A Life Lived: Judy Heaton worked behind the scenes to help others

Published 11:07 am Tuesday, April 30, 2024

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Judith Carol “Judy” Heaton died March 16. Judy retired from Texas Instrument-Siemens after 20 years of employment. She later worked at Walgreens as a beauty consultant, and that’s where a lot of people became acquainted with Judy and in time earned her friendship. 

She was always kind and friendly and had a smile to share with everyone. Judy’s son Scott shared that his mother had a great sense of humor, enjoyed playing tricks on others, and had a great laugh.

Judy raised three sons, Scott and John and the late Jackson Daniel Heaton.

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Among Judy’s favorite things to do was to get together with her “Lizard Friends” from Siemen’s each week for a pool party at the home of Roberta Hughes  No men were allowed, and they were all retirees of Siemens.

Judy was a food person, who enjoyed helping others. She was a long-time member of First Baptist Church, Elizabethton. In earlier years she was involved in Sunday School, Bible School, and the church’s prison ministry. “My mom and dad were both involved in the jail ministry. They shared the gospel with inmates and encouraged those who found themselves at a hard spot in their lives,” said Scott.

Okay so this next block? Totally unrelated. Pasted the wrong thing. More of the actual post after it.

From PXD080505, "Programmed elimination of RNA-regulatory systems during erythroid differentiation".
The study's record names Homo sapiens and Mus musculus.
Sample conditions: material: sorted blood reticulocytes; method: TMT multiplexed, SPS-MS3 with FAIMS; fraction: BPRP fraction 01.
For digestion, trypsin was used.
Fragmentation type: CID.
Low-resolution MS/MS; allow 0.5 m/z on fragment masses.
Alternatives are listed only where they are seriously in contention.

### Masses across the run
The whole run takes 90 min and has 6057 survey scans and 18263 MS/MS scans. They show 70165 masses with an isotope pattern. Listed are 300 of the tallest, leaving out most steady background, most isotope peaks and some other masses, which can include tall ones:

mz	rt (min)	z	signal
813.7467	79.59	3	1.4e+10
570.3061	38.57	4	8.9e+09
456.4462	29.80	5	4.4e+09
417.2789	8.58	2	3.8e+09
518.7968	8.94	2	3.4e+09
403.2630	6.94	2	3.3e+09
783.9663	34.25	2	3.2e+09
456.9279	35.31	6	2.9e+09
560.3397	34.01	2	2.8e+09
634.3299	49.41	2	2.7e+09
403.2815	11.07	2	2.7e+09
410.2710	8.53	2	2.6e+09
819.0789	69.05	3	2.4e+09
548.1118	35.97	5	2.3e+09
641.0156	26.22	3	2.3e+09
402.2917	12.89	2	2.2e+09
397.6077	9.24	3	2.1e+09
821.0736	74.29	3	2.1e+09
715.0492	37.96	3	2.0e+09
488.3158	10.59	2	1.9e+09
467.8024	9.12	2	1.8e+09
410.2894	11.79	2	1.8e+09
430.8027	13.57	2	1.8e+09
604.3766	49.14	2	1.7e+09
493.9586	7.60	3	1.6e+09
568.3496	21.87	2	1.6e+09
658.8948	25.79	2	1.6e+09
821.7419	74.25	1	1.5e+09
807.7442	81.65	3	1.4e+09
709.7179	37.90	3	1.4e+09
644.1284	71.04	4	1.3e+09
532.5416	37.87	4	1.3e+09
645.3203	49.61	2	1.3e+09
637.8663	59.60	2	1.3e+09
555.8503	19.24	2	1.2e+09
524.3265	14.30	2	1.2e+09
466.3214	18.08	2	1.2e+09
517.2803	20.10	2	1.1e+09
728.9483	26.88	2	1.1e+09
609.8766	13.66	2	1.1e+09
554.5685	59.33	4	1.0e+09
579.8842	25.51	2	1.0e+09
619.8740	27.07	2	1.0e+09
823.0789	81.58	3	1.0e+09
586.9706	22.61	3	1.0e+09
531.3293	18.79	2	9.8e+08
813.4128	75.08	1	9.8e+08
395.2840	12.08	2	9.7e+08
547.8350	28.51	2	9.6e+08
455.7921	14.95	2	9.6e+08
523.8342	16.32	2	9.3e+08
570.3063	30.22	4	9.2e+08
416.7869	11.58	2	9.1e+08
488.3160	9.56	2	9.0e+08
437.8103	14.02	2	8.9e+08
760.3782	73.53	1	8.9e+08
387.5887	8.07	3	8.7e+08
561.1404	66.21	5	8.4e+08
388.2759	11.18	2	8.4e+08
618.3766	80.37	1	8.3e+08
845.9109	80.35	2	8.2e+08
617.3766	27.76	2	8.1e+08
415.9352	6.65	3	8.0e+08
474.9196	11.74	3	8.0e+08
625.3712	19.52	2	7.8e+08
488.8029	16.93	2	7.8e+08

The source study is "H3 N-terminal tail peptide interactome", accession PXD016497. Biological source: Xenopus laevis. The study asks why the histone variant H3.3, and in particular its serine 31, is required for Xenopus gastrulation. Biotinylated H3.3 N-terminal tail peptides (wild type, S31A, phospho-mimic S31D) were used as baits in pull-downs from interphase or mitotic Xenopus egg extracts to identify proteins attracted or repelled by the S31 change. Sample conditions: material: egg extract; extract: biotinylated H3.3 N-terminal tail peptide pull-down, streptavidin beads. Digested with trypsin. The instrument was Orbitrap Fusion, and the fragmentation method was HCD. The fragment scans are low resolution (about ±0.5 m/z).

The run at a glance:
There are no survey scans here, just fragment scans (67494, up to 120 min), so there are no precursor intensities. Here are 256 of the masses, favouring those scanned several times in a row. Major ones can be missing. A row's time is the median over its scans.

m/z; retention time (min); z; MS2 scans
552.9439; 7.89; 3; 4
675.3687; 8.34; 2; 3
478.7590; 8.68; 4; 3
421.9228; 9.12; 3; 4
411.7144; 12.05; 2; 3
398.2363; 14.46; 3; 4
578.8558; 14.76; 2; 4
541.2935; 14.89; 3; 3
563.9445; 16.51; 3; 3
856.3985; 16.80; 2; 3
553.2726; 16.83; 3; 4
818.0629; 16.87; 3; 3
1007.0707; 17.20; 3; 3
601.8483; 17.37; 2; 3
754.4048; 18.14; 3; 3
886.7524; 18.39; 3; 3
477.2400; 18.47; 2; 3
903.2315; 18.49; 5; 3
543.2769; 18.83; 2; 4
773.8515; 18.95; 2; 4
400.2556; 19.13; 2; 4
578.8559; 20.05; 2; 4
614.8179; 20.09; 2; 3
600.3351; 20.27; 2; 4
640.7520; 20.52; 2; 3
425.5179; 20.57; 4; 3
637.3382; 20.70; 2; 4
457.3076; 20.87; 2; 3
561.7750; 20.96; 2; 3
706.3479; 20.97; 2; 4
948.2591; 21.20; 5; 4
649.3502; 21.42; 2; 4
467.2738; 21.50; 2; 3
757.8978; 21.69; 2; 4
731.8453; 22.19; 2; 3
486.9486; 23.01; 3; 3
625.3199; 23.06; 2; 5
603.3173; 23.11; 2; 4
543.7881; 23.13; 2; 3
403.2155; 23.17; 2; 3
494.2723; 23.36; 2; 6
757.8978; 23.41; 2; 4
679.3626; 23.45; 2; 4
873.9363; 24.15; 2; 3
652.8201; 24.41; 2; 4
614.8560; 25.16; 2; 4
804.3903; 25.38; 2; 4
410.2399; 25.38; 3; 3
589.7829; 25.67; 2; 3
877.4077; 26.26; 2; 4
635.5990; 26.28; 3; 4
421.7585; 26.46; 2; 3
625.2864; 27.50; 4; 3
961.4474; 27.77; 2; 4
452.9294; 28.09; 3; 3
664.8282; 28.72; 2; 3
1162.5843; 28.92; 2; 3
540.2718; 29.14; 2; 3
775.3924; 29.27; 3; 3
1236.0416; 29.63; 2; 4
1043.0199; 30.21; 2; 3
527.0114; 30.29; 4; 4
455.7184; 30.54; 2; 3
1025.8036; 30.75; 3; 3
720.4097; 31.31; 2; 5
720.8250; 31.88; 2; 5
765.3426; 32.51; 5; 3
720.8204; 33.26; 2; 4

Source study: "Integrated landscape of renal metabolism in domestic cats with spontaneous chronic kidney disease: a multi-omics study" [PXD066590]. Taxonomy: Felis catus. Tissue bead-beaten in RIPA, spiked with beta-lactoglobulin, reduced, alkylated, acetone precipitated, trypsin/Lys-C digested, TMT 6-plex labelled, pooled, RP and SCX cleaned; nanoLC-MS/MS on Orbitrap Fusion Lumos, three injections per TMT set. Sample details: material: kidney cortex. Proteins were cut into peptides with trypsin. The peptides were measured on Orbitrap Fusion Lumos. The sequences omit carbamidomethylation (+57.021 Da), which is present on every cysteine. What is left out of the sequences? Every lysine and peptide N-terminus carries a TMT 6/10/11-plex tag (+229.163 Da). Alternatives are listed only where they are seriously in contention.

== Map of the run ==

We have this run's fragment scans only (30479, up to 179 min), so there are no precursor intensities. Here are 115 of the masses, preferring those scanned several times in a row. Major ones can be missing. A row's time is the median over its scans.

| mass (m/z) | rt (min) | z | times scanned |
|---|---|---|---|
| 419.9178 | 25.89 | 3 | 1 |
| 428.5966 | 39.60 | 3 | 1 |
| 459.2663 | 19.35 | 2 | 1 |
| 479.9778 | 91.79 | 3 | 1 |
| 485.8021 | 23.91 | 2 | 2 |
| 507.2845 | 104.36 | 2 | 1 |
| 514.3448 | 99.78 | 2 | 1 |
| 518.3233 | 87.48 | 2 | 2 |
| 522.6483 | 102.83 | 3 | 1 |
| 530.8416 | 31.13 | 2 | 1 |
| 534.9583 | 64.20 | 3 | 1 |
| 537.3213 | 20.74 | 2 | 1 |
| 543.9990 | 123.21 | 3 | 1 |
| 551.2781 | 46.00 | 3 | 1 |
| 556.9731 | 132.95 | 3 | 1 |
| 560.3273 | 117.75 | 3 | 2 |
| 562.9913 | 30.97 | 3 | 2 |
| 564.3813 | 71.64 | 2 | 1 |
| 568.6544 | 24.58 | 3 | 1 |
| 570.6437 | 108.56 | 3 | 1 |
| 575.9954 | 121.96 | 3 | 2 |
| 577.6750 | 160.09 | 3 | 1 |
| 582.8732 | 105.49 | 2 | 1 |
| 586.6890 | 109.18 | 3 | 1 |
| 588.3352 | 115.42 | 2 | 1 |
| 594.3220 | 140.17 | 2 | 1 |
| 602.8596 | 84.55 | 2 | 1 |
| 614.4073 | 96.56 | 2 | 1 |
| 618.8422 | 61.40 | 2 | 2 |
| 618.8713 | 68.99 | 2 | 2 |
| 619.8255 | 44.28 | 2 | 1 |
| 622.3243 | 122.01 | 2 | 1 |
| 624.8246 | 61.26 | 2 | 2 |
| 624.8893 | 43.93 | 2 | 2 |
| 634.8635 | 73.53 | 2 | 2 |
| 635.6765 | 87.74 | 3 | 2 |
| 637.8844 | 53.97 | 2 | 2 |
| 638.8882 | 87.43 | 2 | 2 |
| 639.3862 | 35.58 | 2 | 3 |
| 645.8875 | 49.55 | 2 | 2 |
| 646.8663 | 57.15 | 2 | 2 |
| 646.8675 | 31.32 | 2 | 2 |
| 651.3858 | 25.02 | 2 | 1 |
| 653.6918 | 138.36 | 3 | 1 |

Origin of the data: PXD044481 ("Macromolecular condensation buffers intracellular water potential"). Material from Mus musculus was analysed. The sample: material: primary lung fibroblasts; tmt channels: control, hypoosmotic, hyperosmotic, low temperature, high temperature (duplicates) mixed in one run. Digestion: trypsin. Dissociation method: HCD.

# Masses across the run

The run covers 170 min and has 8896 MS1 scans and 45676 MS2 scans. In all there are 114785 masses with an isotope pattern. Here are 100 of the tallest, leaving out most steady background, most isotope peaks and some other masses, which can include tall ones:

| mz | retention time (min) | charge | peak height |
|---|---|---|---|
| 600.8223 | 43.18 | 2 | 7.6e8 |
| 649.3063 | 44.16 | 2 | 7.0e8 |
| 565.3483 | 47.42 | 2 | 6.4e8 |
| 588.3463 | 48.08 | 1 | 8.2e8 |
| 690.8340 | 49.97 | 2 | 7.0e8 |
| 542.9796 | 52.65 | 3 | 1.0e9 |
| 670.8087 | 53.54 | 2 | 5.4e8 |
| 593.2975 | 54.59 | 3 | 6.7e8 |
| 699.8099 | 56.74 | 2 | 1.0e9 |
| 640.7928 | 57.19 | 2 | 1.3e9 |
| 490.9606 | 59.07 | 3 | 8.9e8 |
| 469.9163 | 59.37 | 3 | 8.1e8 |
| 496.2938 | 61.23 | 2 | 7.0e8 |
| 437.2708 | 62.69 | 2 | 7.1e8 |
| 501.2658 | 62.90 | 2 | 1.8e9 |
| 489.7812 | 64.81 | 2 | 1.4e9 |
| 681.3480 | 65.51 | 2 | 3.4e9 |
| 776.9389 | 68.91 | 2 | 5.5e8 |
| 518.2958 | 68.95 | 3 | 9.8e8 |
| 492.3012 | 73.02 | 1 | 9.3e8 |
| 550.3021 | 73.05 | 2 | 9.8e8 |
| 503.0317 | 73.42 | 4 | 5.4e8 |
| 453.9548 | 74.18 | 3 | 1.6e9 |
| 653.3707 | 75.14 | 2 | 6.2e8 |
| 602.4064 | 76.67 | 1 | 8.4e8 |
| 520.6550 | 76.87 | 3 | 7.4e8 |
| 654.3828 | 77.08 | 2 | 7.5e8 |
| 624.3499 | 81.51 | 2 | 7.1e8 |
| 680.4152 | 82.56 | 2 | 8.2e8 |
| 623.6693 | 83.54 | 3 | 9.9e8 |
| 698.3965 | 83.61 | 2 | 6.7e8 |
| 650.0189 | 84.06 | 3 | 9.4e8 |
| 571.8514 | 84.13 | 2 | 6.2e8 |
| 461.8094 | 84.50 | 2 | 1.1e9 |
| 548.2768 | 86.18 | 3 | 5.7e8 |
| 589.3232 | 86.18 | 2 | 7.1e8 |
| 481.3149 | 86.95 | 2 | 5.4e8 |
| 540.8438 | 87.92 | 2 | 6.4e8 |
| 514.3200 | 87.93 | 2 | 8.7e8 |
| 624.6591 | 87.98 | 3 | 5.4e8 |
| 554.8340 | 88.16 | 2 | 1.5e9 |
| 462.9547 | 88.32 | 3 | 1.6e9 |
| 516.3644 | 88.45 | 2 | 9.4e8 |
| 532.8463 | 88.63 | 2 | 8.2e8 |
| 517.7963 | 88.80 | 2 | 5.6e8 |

“She was a dedicated Christian, who loved her Lord, and was always reaching out to those hurting,” Scott shared. “She didn’t like the limelight.”

For a number of years she helped with the communion service at First Baptist. She would help with preparing the communion trays and getting things ready, and then would clean up after the service, even polishing the trays.

For several years, Judy and her husband, Jack, taught Sunday School at Hale’s Community Chapel.

And, it was not unusual for Judy to be found in the church kitchen washing dishes after a dinner at the church. “She didn’t mind getting her hands dirty for the Lord,” said Scott.

In earlier years, Scott said his mother enjoyed tole painting and doing ceramics. She and her mother enjoyed going to ceramics class together.

Scott described his mother as a good cook. “She could cook anything. There were times when we only had soup beans, fried potatoes and cornbread, when we sat down for dinner, but it was the best, and I still enjoy it for dinner,” Scott shared.

Scott recalled that his mother was dedicated to everything she did, whether it was keeping house, working at the church or on the job, and seldom did she miss a day of work on the job.

A friend, Judy Veeneman, shared on the funeral home tribute page that Judy taught her to make chicken casserole from scratch, “It’s been 50 years and I’ve never forgotten and it’s my most asked for dish on every occasion,” Judy shared.

Wendy and Linda Milan wrote, “We got to know her when she worked at Walgreens. We would go there just to talk to her. After she left Walgreens we saw her just a few times. We wish it could have been more. She was beautiful not only on the outside, but on the inside as well. Thank you for making us laugh.”

Judy was laid to rest March 21 at Happy Valley Memorial Park. But, she will not soon be forgotten as she touched so many lives through her friendliness and laughter. Truly, she earned her wings through her work on this earth.